If the scanner alerts you to a problem, you’ll want to remove the malware. If you had a virus, your current antivirus may not be up to the job. You may want to uninstall it and install another antivirus product after the process is complete.

You Should Also Install Malwarebytes to Deal With Adware and Other Junk

As we mentioned in our guide to the best antivirus programs, antivirus isn’t enough–you should also have a more inclusive anti-malware program. Not all nasty software is covered by normal antivirus scanners, which mainly search for harmful infections. You may have “junkware” on your system like browser toolbars, search engine changers, Bitcoin miners, and other types of obnoxious programs that just exist to make their creator money. Watch out when downloading programs from the web, so your PC isn’t filled with obnoxious toolbars and other junkware.

But if you have junkware on your system already, you’ll want to remove them.

Most antivirus programs won’t bother touching junkware. To deal with junkware, we recommend getting MalwareBytes Anti-Malware. The free version, even though it’s called a “trial”, is fine, and will last forever–you just won’t get real-time protection. As long as you occasionally use it it to scan your system, you’ll be able to keep yourself free of obnoxious software that isn’t detected or removed by your average antivirus program. We also recommend installing MalwareBytes Anti-Exploit to keep you save when browsing the web.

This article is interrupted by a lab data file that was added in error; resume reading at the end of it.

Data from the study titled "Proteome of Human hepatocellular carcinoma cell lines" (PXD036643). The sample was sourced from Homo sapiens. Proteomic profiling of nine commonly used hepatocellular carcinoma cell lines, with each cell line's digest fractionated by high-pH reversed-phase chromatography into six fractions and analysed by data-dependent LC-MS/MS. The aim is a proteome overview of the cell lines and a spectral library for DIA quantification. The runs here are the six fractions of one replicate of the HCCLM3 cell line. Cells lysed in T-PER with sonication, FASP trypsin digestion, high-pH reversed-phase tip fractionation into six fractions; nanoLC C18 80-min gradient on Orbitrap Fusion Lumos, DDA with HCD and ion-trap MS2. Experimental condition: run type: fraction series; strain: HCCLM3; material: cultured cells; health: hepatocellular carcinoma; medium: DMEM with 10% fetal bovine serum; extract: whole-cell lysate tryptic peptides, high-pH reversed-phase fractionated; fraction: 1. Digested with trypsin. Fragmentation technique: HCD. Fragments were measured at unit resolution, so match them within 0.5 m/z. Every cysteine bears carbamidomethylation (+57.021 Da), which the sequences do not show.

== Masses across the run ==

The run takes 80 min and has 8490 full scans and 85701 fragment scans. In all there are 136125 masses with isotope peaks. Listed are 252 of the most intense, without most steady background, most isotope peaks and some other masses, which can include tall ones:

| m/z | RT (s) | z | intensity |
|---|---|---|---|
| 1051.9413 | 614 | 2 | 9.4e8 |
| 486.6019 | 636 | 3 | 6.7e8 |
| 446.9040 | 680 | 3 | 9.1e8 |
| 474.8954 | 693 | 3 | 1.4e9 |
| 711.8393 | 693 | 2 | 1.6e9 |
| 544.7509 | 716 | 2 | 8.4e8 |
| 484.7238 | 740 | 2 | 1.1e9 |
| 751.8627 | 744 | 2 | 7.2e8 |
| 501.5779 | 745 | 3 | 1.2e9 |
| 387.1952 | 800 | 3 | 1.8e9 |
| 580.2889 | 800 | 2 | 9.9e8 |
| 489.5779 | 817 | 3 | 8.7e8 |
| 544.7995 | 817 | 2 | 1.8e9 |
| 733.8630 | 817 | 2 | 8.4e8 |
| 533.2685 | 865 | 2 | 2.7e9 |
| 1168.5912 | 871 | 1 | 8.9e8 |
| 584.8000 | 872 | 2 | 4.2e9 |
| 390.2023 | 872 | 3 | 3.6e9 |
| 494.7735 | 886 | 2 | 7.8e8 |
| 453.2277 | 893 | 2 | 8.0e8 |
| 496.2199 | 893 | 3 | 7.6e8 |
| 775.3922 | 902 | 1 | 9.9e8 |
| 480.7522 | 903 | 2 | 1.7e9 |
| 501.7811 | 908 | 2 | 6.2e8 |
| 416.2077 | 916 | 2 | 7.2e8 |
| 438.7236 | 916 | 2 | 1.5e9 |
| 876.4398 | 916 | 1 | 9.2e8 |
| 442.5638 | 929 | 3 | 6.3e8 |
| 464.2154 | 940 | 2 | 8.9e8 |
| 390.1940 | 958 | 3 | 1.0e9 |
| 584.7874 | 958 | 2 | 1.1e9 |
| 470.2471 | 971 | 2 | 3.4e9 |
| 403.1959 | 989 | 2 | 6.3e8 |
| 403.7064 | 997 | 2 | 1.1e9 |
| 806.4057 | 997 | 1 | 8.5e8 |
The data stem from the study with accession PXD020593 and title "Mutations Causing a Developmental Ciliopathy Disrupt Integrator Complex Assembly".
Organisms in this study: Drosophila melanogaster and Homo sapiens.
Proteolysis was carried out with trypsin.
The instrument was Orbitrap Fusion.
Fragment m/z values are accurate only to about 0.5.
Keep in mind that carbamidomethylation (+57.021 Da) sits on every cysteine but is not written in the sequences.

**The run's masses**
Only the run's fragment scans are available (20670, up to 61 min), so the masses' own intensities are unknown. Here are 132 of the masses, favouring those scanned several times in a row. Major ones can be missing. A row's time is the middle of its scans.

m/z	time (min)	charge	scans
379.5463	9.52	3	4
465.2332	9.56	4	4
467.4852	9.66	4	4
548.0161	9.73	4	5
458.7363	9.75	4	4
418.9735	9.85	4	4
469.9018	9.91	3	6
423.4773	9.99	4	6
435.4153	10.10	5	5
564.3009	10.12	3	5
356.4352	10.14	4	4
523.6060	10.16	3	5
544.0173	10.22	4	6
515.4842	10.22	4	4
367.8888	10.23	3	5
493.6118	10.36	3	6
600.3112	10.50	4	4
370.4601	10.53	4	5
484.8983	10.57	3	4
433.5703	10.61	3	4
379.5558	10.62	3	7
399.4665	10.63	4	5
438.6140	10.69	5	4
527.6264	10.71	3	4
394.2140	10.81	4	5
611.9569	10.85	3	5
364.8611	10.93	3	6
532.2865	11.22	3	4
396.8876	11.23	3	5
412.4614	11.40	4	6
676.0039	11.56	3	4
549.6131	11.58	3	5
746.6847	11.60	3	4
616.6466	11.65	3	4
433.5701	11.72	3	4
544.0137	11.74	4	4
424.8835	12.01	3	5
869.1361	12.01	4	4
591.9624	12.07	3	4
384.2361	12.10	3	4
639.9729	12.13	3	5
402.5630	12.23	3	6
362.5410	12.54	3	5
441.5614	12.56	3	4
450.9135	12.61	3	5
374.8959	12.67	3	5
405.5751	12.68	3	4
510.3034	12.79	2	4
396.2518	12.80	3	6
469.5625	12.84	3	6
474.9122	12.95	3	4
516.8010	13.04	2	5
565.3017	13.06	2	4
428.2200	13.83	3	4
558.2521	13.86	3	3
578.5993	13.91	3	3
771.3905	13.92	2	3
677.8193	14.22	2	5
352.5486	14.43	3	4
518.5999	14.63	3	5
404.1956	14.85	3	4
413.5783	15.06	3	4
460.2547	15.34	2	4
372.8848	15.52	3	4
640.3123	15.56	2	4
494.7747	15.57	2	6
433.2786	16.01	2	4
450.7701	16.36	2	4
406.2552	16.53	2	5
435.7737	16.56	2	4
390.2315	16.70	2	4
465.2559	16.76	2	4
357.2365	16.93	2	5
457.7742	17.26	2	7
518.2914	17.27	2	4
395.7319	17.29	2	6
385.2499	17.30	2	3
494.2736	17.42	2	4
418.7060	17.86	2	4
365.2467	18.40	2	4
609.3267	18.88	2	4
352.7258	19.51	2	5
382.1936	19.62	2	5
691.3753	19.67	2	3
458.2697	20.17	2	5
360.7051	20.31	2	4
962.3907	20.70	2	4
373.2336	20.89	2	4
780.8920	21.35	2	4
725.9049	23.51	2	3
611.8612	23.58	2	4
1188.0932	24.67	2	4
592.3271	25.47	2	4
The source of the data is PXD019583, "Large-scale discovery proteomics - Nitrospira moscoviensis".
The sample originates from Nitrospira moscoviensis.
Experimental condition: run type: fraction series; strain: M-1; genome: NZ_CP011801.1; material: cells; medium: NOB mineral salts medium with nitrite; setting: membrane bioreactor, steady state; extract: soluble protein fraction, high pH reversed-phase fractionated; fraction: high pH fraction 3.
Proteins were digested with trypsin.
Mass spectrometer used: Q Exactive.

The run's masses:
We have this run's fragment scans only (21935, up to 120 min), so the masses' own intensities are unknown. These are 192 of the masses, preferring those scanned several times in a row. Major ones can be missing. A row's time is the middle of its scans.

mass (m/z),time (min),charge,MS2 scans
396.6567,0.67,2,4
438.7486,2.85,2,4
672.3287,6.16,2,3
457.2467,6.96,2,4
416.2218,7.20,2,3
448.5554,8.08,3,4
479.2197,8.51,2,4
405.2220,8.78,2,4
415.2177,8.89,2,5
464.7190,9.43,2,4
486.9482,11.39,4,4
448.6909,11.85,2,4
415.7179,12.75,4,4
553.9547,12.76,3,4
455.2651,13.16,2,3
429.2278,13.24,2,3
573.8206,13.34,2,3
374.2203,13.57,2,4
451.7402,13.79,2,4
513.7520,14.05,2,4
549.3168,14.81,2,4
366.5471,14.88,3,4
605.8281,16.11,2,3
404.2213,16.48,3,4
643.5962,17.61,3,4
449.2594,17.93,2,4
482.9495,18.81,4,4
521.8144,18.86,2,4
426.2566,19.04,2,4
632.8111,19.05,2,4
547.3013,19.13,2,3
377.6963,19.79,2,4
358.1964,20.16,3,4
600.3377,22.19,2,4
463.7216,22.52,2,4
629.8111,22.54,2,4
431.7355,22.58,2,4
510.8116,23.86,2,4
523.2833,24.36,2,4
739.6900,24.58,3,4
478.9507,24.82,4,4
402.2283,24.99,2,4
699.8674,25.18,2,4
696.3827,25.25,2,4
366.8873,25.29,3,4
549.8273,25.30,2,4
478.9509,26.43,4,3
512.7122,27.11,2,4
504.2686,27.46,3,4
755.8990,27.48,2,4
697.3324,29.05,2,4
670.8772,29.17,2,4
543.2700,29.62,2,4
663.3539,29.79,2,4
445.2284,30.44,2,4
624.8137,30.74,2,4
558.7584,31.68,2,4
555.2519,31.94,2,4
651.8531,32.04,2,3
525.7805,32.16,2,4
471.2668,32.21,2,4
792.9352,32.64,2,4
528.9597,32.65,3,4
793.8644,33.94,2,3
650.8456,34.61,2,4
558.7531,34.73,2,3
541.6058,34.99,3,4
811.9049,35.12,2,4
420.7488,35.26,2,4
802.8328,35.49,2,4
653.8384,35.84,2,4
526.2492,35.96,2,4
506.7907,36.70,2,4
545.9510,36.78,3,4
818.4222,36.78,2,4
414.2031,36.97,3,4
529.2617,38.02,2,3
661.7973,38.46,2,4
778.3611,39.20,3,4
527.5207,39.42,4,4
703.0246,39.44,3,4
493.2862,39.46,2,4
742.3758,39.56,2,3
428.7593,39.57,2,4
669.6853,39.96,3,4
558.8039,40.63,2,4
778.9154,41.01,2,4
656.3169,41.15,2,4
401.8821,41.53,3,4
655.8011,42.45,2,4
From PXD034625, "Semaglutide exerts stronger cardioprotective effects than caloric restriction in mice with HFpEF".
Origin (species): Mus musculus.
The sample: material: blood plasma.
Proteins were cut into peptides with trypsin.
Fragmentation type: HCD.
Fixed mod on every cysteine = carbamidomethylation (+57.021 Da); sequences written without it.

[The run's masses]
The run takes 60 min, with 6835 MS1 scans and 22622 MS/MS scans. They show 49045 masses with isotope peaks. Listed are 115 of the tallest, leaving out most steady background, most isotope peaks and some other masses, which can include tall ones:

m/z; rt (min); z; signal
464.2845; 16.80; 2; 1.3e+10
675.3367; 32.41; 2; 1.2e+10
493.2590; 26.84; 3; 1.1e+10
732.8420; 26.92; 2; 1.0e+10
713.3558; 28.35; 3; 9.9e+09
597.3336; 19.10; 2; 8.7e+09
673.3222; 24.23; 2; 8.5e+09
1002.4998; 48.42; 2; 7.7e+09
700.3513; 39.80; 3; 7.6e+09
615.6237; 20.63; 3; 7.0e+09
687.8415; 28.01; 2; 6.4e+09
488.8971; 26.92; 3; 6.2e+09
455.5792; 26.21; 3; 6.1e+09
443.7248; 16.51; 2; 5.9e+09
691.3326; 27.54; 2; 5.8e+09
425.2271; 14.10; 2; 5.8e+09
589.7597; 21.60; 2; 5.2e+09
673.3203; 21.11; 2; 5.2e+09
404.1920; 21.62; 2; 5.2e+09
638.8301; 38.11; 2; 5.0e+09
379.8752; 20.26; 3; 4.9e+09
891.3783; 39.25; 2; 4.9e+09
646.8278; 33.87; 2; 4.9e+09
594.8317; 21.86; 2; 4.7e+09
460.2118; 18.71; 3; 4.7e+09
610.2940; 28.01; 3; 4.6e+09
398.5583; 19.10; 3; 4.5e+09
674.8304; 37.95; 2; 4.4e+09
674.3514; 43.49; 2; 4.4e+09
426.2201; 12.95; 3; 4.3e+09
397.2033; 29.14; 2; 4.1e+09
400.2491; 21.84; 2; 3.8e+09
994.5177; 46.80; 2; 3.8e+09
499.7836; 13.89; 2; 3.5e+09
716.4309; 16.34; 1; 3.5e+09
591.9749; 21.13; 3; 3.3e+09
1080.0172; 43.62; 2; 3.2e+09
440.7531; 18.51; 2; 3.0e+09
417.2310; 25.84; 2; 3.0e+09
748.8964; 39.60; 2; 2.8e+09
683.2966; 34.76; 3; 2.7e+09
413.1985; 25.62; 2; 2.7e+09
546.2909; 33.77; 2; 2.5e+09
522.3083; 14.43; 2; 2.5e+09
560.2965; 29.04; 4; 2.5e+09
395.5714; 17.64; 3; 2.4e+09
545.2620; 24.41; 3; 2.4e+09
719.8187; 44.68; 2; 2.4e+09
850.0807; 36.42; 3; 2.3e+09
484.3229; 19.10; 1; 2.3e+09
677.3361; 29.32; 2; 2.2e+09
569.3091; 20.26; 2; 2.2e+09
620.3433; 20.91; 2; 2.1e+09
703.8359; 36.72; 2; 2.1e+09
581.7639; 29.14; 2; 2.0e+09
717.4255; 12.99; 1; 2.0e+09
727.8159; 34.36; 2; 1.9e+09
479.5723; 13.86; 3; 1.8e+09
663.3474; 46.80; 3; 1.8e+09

With a good antivirus program and both MalwareBytes programs, you’ll have a fantastic trio of protection.

How to Wipe Your Computer (and Verify Your Backups)

If nothing can remove the viruses properly–or if the malware so damaged your system that Windows still isn’t working properly after removing the viruses–you can go for the “nuclear option”: reverting your computer to its factory state. You’ll keep any personal files, but your any installed programs will be removed and your computer’s system settings will be reset to their default state.

On Windows 8 and 10, this is much easier–you can just use the “Reset This PC” feature to reset Windows to its factory default settings. You can find instructions for doing that here. If you’re using a Windows 7 PC, your manufacturer probably provides a restore partition you can access by pressing a certain key during the boot process. Consult your computer’s manual for the exact key you need to press for this.

You can also reinstall Windows on your computer by downloading Windows installation media for your computer from Microsoft.